An authentic brand resolves problems, supplies exceptional customer journeys and has a strong voice. But what is to be done to retain a strong voice and an exceptional customer journey when the linear customer journey disappeared with the analogue world?
There are many aspects to take into account, but McKinsey has suggested five questions that should be asked in order to get started with your digital transformation:
- Are you thinking customer journey rather than touchpoints?
The starting point for being able to deliver value is to understand the entire customer journey and not just individual touchpoints. The customer’s journey from first contact with the company to purchase and support is often complex. The customer moves freely between website, shop, social media, customer service and other interaction points, which often also means that there are many different departments in the company that are affected by the customer’s journey. It is not uncommon that these different departments have no check on each other and consequently have no information on what the customer has been doing on these occasions. The customer on the other hand, who is neither affected by nor cares about internal structures, expects the company to present a uniform image. The challenge for the employees is to learn to consider the overall picture and obtain the right tools to move beyond silo thinking, which many are currently grappling with. This is to enable delivery of uniform, timely and relevant content as a part of a complete customer journey.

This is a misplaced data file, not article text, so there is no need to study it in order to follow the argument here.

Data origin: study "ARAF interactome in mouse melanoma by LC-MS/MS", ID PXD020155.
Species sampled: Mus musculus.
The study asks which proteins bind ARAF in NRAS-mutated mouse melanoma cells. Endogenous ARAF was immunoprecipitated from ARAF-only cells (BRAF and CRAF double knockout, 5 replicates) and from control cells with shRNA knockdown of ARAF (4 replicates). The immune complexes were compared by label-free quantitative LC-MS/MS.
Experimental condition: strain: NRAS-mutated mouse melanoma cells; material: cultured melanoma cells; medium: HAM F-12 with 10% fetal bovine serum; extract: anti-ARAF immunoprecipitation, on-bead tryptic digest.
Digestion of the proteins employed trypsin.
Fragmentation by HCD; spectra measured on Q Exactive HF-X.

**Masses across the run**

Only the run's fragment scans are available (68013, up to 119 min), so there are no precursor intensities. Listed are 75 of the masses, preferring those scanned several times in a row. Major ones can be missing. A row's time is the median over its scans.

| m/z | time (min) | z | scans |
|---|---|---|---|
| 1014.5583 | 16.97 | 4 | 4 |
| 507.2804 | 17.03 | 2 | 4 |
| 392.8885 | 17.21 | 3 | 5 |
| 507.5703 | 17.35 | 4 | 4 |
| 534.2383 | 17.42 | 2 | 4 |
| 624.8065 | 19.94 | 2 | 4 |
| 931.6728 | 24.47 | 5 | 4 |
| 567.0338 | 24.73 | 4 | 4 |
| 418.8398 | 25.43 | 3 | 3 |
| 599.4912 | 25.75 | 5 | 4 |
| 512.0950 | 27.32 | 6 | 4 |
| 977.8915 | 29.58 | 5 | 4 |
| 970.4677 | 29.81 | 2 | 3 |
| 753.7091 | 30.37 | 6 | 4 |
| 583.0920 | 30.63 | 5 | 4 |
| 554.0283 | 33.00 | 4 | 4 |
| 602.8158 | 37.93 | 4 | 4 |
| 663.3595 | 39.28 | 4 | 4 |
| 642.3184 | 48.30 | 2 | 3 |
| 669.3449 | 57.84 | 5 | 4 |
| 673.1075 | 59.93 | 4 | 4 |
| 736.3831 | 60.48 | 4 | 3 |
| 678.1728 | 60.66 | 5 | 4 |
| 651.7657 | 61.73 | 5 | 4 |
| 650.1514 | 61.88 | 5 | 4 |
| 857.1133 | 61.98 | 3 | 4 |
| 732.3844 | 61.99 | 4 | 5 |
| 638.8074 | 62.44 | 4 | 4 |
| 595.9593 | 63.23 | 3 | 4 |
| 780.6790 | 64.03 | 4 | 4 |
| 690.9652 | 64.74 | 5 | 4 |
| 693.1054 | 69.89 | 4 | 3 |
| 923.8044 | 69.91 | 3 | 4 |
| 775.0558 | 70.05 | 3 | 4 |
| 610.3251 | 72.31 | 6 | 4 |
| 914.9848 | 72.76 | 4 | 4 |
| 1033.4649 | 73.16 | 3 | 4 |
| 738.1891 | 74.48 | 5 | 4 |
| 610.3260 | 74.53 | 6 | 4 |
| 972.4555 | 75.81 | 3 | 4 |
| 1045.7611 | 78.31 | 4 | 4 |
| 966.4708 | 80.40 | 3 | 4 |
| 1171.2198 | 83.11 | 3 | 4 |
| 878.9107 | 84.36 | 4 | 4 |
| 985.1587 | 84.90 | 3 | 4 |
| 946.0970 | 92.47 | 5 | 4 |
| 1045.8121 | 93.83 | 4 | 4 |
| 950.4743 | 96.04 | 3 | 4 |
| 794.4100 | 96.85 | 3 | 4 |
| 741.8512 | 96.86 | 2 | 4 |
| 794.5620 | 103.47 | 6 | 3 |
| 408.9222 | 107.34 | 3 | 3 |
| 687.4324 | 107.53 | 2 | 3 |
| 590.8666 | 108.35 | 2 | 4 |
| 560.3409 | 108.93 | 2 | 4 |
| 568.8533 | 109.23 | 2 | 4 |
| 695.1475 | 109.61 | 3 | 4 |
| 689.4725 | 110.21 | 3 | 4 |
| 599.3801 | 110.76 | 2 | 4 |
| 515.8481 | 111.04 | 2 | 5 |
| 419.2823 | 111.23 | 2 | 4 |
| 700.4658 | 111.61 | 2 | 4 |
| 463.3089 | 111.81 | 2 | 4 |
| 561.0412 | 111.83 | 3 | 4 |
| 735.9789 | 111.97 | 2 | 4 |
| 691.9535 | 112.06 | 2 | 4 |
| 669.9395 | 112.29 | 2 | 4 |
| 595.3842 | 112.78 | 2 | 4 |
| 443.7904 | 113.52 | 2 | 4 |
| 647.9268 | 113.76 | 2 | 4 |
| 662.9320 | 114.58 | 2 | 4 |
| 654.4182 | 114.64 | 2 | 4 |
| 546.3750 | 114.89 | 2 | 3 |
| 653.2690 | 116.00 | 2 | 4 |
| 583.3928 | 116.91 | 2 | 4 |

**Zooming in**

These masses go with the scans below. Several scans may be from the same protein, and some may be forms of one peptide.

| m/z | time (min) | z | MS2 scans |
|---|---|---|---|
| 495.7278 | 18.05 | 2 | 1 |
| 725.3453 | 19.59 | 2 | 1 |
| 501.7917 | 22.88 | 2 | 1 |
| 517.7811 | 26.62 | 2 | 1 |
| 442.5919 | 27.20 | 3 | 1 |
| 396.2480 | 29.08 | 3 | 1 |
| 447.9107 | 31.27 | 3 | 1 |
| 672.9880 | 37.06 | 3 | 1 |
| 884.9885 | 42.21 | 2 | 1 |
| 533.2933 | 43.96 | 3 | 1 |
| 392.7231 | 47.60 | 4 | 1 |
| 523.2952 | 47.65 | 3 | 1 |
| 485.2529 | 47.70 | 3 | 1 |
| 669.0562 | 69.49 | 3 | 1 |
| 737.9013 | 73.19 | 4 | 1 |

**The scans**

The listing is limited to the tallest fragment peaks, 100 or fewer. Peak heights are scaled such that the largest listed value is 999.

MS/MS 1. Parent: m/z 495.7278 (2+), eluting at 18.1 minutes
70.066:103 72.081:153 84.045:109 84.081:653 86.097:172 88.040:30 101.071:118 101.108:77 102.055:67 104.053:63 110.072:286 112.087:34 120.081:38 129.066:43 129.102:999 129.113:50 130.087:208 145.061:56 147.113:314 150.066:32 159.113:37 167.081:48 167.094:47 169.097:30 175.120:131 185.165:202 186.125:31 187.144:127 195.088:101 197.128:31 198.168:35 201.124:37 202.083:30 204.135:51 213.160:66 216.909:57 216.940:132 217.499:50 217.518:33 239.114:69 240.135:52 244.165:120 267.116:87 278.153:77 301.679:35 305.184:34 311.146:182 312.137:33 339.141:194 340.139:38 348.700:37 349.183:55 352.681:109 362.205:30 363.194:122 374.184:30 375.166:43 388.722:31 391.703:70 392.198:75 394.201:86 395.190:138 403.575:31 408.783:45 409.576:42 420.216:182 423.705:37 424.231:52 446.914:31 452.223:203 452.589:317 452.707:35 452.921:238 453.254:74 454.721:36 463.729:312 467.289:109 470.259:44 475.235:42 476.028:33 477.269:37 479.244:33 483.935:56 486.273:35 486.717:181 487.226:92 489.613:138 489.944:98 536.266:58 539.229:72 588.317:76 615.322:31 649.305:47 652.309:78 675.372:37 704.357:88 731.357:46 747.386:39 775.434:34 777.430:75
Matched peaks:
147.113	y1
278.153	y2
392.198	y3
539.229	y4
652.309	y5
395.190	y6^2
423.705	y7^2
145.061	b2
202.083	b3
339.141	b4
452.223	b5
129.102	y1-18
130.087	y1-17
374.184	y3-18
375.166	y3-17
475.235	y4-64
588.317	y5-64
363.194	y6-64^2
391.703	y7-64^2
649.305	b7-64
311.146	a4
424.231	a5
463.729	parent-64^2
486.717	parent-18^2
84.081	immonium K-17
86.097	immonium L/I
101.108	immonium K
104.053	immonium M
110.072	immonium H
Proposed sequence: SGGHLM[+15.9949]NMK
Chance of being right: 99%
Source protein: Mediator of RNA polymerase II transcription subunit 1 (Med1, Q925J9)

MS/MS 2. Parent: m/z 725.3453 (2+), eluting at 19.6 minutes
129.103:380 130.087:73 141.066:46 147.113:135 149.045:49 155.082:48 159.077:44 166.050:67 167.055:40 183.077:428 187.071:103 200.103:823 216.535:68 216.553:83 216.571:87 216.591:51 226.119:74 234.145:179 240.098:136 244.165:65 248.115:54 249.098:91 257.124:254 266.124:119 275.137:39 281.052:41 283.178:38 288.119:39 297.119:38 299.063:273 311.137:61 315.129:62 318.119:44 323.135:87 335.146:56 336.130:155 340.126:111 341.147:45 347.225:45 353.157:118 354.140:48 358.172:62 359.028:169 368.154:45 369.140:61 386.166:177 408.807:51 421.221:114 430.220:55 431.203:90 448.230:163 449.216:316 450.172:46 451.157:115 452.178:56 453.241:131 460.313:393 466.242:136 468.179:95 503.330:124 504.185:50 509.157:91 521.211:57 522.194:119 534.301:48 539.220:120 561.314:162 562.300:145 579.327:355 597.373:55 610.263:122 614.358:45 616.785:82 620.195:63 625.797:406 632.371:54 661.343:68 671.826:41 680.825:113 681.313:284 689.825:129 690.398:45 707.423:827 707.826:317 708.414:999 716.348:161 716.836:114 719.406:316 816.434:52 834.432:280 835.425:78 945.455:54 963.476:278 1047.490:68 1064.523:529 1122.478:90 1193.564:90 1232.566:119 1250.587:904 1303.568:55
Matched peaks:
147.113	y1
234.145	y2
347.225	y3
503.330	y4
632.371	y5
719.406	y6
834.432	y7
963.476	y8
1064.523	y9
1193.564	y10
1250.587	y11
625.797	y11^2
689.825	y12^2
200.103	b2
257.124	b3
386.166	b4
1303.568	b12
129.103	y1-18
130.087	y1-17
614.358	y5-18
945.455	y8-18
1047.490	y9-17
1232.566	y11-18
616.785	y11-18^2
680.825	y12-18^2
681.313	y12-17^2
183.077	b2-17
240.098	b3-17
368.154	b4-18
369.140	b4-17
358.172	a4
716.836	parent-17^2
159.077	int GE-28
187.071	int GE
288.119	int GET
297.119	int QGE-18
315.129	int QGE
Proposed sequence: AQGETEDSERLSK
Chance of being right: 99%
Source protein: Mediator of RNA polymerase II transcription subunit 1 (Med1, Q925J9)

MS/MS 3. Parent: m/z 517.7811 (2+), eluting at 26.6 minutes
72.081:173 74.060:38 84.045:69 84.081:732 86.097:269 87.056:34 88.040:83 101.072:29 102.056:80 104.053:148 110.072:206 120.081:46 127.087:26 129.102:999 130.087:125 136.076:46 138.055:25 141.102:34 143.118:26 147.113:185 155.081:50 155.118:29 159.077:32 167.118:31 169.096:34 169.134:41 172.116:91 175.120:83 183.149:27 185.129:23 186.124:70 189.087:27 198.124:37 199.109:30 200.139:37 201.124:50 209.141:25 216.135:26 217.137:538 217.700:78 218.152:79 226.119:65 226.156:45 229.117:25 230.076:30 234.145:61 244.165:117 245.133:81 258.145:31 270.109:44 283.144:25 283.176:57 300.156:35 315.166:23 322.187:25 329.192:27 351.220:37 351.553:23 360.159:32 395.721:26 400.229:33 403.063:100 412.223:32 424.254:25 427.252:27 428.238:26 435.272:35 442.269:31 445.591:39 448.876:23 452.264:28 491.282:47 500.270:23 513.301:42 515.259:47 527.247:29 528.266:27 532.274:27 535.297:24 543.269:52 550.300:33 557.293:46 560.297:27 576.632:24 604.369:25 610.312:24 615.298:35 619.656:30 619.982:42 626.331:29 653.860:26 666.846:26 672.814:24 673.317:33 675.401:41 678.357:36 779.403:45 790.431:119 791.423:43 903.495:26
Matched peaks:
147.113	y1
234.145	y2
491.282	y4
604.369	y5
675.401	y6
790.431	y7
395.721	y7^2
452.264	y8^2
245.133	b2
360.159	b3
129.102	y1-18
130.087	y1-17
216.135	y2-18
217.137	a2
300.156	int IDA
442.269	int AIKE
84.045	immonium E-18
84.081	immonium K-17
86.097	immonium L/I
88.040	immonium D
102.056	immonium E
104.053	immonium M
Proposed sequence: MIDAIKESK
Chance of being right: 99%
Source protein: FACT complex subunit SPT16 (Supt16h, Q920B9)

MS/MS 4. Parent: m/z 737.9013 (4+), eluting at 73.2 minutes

- How useful is the data you have?
The amount of data is rarely a problem for companies. The problem is rather, as stated, that the data is often located in different places and owned by the different departments. The overall picture of the customer is therefore not complete. Instead companies need to focus on creating a 360 degree view of customer data which will become the holy source of customer insight. The key is to gather in data from employee and customer surveys, social media, order history, online behaviour and advertising. This is so that there is agreement within the company on a common picture of how the customer is to be viewed.
- Do you understand why your customers do what they do?
Data provides enormous opportunities to gain access to how the customer acts and to understand what will generate additional purchases. Using smart AI-based tools which enable advanced analyses of, for example, free text responses in a customer survey, gives the employees access to data packaged in a more user friendly format. This enables a move away from generic data such as geographic distribution, age and gender, which has long been the information available. In today’s fast-paced society, it is also important that customer surveys are conducted more frequently as customers’ behaviour is constantly changing.
- How relevant is the communication and interaction?
The art is to subsequently convert the insights which all data generates into communication. In order to actually have an impact, specific activities, implemented at company level have to be produced. How do we want to communicate with our customers? In which channels do we encounter them? How are we to launch innovations most effectively? So as not to risk ending up in silo thinking again, automated tools that are programmed to activate different actions when the customer acts in a certain way can be used to advantage. The company can thus work proactively with coherent communication in relation to customers.
- Have you got the right person in the right position?
To be able to break silo thinking and work uniformly with the customer journey, companies need to ensure that they have the right persons in the right place. It is becoming increasingly common to work cross-functionally between different departments. I.e. that persons from different departments, with different skills, are put together in new teams which have to work together to ensure a more precise customer journey. Talent analyses are just one of numerous tools that can help to identify employees’ strengths, what motivates them and what drives their willingness to perform, and thus be able to put together successful teams.